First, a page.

But here was fate, practically giving us a baby. How could we refuse? Eventually, my fearful mind spent, my heart seized control to assure me I could handle parenthood.

A caseworker arranged for us to meet the baby at his foster home in early December. Danny held the fragile baby first, then placed him in my arms. In order to protect myself from future heartache, I had convinced myself I could not, and would not, become inextricably attached. I didn’t trust the system and was sure there would be obstacles. But with the baby’s eyes staring up at me, and all the innocence and hope he represented, I, like Danny, was completely hooked.

The caseworker told us that the process, which included an extensive home study and parenting classes, could take up to nine months. We’d have ample time to rearrange our lives and home for a baby. But a week later, when Danny and I appeared in front of the judge to officially state our intention to adopt, she asked, “Would you like him for the holiday?”

What holiday? Memorial Day? Labor Day? She couldn’t have meant Christmas, which was only a few days away.

And yet, once again, in unison this time, we said yes. The judge grinned and ordered the transition of the baby into our custody. Our nine-month window of thoughtful preparation was instantly compacted to a mere 36 hours. We were getting a baby for Christmas.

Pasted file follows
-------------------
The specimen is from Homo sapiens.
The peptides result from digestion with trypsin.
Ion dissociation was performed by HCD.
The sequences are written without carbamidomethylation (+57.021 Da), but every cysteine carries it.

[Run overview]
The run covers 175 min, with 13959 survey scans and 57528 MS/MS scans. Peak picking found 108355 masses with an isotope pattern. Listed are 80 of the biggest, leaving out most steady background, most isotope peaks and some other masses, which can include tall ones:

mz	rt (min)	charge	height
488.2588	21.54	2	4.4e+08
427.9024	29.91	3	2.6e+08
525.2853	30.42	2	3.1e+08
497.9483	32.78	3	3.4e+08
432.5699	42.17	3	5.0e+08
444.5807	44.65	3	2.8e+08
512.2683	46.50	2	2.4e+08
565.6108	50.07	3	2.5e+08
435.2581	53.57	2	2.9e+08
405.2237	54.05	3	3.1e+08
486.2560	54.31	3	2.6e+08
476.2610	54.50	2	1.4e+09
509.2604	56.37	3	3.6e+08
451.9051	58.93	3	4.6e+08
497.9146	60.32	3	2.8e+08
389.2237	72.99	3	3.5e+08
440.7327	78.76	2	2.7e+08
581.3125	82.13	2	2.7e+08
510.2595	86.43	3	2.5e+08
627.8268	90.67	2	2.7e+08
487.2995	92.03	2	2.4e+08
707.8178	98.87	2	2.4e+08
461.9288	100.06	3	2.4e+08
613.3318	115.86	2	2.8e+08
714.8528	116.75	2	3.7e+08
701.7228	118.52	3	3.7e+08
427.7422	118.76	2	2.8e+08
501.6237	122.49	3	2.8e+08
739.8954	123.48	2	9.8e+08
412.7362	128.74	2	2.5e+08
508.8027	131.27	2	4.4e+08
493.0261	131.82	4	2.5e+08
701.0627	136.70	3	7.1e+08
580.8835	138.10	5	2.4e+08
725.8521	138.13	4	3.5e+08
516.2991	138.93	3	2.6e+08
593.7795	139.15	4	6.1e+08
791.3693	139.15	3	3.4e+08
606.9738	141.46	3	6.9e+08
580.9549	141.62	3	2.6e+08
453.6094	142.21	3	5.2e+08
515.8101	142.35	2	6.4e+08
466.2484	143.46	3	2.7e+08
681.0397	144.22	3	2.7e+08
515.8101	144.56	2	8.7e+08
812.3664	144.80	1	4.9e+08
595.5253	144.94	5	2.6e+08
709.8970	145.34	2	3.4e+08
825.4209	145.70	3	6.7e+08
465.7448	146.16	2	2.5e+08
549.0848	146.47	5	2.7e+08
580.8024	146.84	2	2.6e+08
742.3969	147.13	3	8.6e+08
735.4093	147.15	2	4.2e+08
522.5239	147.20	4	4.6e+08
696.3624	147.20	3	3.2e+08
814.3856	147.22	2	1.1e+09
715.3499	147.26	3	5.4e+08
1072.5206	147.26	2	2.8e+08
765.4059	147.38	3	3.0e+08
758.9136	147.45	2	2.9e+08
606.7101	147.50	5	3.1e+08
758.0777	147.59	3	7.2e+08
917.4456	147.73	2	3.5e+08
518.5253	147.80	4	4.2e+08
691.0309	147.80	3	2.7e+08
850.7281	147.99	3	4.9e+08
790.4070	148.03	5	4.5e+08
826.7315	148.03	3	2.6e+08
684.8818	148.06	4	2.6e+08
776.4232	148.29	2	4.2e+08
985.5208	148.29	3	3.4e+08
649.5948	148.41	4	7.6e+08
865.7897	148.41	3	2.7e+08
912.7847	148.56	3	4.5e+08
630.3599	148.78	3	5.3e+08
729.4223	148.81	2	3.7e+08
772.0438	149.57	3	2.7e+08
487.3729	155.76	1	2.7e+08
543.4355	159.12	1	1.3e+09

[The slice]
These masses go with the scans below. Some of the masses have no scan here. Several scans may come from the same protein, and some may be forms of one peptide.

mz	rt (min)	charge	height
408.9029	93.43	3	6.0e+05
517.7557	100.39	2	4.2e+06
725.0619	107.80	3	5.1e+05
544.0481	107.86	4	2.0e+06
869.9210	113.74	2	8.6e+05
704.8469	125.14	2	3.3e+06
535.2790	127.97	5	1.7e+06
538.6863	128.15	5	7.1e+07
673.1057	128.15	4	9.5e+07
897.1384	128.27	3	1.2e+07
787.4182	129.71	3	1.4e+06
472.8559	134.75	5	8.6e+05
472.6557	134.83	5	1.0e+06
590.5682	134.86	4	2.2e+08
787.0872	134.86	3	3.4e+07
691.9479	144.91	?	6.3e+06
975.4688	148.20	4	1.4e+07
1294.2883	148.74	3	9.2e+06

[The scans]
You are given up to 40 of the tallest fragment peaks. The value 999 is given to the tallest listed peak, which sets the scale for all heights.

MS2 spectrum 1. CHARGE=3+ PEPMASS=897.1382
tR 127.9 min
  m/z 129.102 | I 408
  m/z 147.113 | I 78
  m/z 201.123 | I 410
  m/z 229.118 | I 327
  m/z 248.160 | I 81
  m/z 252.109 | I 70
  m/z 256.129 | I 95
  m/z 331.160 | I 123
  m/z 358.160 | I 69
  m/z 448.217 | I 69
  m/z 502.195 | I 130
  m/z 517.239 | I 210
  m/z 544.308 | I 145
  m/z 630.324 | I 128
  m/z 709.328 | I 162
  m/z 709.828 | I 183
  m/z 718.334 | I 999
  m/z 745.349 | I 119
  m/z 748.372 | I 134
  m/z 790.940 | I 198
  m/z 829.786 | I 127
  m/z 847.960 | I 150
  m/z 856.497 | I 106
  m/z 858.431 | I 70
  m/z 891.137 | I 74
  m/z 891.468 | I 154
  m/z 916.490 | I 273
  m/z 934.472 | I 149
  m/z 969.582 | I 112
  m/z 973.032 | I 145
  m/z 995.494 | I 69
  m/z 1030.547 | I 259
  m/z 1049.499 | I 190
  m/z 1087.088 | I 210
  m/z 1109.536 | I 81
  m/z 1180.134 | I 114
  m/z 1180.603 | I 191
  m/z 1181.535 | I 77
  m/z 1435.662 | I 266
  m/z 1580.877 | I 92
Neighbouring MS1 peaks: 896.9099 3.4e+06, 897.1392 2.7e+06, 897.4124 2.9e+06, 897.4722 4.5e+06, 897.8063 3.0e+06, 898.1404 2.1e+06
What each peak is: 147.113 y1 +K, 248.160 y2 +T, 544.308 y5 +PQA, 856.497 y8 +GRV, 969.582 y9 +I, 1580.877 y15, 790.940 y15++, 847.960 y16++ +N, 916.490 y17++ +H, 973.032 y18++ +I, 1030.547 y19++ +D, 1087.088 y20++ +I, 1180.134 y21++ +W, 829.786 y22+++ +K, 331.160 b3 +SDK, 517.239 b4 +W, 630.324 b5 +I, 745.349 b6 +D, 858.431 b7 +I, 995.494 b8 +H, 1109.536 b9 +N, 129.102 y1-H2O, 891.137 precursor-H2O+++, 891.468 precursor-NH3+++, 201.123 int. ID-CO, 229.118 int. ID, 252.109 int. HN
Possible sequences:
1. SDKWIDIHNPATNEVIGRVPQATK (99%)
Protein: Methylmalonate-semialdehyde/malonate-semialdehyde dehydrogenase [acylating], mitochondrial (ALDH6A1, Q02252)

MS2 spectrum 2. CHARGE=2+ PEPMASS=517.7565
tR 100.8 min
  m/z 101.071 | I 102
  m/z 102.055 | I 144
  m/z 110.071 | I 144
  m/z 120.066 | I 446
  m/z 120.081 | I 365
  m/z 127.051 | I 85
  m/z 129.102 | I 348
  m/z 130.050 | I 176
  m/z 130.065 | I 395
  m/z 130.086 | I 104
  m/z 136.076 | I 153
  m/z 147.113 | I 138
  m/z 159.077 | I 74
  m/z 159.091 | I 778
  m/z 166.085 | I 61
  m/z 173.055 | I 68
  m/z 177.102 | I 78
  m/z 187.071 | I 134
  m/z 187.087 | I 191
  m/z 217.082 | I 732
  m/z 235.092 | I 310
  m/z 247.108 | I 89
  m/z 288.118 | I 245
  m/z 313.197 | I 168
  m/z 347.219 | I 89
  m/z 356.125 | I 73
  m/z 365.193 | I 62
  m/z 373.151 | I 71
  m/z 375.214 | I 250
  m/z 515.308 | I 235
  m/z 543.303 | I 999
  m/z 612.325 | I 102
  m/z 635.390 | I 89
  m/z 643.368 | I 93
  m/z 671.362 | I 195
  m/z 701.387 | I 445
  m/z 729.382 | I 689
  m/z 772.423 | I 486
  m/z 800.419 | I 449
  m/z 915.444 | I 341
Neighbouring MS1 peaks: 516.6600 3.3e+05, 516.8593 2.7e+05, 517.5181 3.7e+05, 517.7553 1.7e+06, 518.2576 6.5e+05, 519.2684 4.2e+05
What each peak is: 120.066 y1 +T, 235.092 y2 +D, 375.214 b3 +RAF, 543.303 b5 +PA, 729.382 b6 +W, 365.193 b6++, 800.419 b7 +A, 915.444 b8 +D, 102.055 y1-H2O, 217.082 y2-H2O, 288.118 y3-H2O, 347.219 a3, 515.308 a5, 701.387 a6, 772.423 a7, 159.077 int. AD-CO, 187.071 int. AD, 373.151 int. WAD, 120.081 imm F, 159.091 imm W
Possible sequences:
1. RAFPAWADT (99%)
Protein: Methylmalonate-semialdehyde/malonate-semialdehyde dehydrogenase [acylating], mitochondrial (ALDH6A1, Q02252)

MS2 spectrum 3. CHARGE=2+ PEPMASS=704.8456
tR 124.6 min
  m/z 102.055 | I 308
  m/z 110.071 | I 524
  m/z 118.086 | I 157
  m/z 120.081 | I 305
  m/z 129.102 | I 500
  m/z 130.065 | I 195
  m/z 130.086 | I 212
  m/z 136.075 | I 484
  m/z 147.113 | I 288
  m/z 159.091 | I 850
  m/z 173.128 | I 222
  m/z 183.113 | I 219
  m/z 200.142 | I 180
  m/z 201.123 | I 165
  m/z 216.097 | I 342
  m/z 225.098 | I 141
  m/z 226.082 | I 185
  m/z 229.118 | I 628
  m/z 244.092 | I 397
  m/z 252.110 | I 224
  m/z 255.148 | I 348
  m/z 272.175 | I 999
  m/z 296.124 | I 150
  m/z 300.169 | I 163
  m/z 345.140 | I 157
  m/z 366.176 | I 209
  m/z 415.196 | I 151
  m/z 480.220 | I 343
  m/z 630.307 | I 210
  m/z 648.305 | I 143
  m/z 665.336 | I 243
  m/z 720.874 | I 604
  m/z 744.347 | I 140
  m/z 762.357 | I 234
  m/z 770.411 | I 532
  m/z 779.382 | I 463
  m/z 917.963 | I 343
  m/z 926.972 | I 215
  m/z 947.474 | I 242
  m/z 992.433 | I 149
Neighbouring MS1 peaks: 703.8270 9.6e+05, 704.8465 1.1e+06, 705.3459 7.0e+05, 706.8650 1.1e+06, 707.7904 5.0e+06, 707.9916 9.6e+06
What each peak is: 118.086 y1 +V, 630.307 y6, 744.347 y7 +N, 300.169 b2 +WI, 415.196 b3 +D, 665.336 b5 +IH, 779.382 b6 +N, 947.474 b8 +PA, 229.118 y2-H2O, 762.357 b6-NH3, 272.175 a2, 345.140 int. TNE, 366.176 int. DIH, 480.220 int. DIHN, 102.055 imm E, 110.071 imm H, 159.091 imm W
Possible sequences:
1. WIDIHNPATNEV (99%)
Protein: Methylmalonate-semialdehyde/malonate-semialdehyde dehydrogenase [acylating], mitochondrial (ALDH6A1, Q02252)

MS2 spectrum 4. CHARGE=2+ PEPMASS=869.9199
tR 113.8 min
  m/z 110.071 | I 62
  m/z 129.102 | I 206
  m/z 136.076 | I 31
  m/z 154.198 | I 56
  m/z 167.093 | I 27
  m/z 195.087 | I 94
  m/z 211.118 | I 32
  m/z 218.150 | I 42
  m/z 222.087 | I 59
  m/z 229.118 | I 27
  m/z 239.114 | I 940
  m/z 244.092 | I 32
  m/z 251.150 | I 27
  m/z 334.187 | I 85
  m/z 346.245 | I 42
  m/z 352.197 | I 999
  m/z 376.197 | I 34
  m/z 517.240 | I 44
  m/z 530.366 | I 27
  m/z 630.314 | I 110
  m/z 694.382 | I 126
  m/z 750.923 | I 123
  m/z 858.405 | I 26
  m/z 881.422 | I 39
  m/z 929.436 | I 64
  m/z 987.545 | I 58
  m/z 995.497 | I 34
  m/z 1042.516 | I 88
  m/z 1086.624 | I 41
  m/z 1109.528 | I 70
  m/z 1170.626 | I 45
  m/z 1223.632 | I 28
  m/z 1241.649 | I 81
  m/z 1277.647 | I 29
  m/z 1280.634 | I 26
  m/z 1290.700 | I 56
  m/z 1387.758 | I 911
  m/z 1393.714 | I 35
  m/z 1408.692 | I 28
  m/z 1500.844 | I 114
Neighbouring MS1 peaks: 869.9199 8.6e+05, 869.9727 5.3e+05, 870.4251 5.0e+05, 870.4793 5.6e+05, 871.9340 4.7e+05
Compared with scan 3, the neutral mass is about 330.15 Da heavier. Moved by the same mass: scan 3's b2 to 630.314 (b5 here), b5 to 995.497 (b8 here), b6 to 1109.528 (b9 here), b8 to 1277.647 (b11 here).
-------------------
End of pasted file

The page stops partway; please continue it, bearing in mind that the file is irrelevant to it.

We spent that year as foster parents while our caseworker checked up on us and the baby’s welfare. During that time we often wondered about the judge. Did she know Danny was a social worker and therefore thought he would make a good parent? Would she have asked him to adopt if she knew Danny was gay and in a relationship? At the final hearing, after she had signed the official adoption order, I raised my hand. “Your honor, we’ve been wondering why you asked Danny if he was interested in adopting?”

“I had a hunch,” she just said. “Was I wrong?” And with that she rose from her chair, congratulated us, and exited the courtroom.

And that was how we left it, as Baby ACE became Kevin, and grew from an infant to a boy. That is, until 2011, when New York State allowed Danny and me to legally marry.

“Why don’t you ask the judge who performed my adoption to marry you and dad?” Kevin suggested one morning on our walk to school.

“Great idea,” I replied. “Would you like to meet her?”

“Sure. Think she’d remember me?”

“There’s only one way to find out.”

After dropping Kevin off, I composed a query letter and sent it to the catchall e-mail address listed for the Manhattan family court. Within hours, a court attorney called to say that, of course, the judge remembered us, and was thrilled by the idea of officiating our marriage. All we had to do was pick a date and time.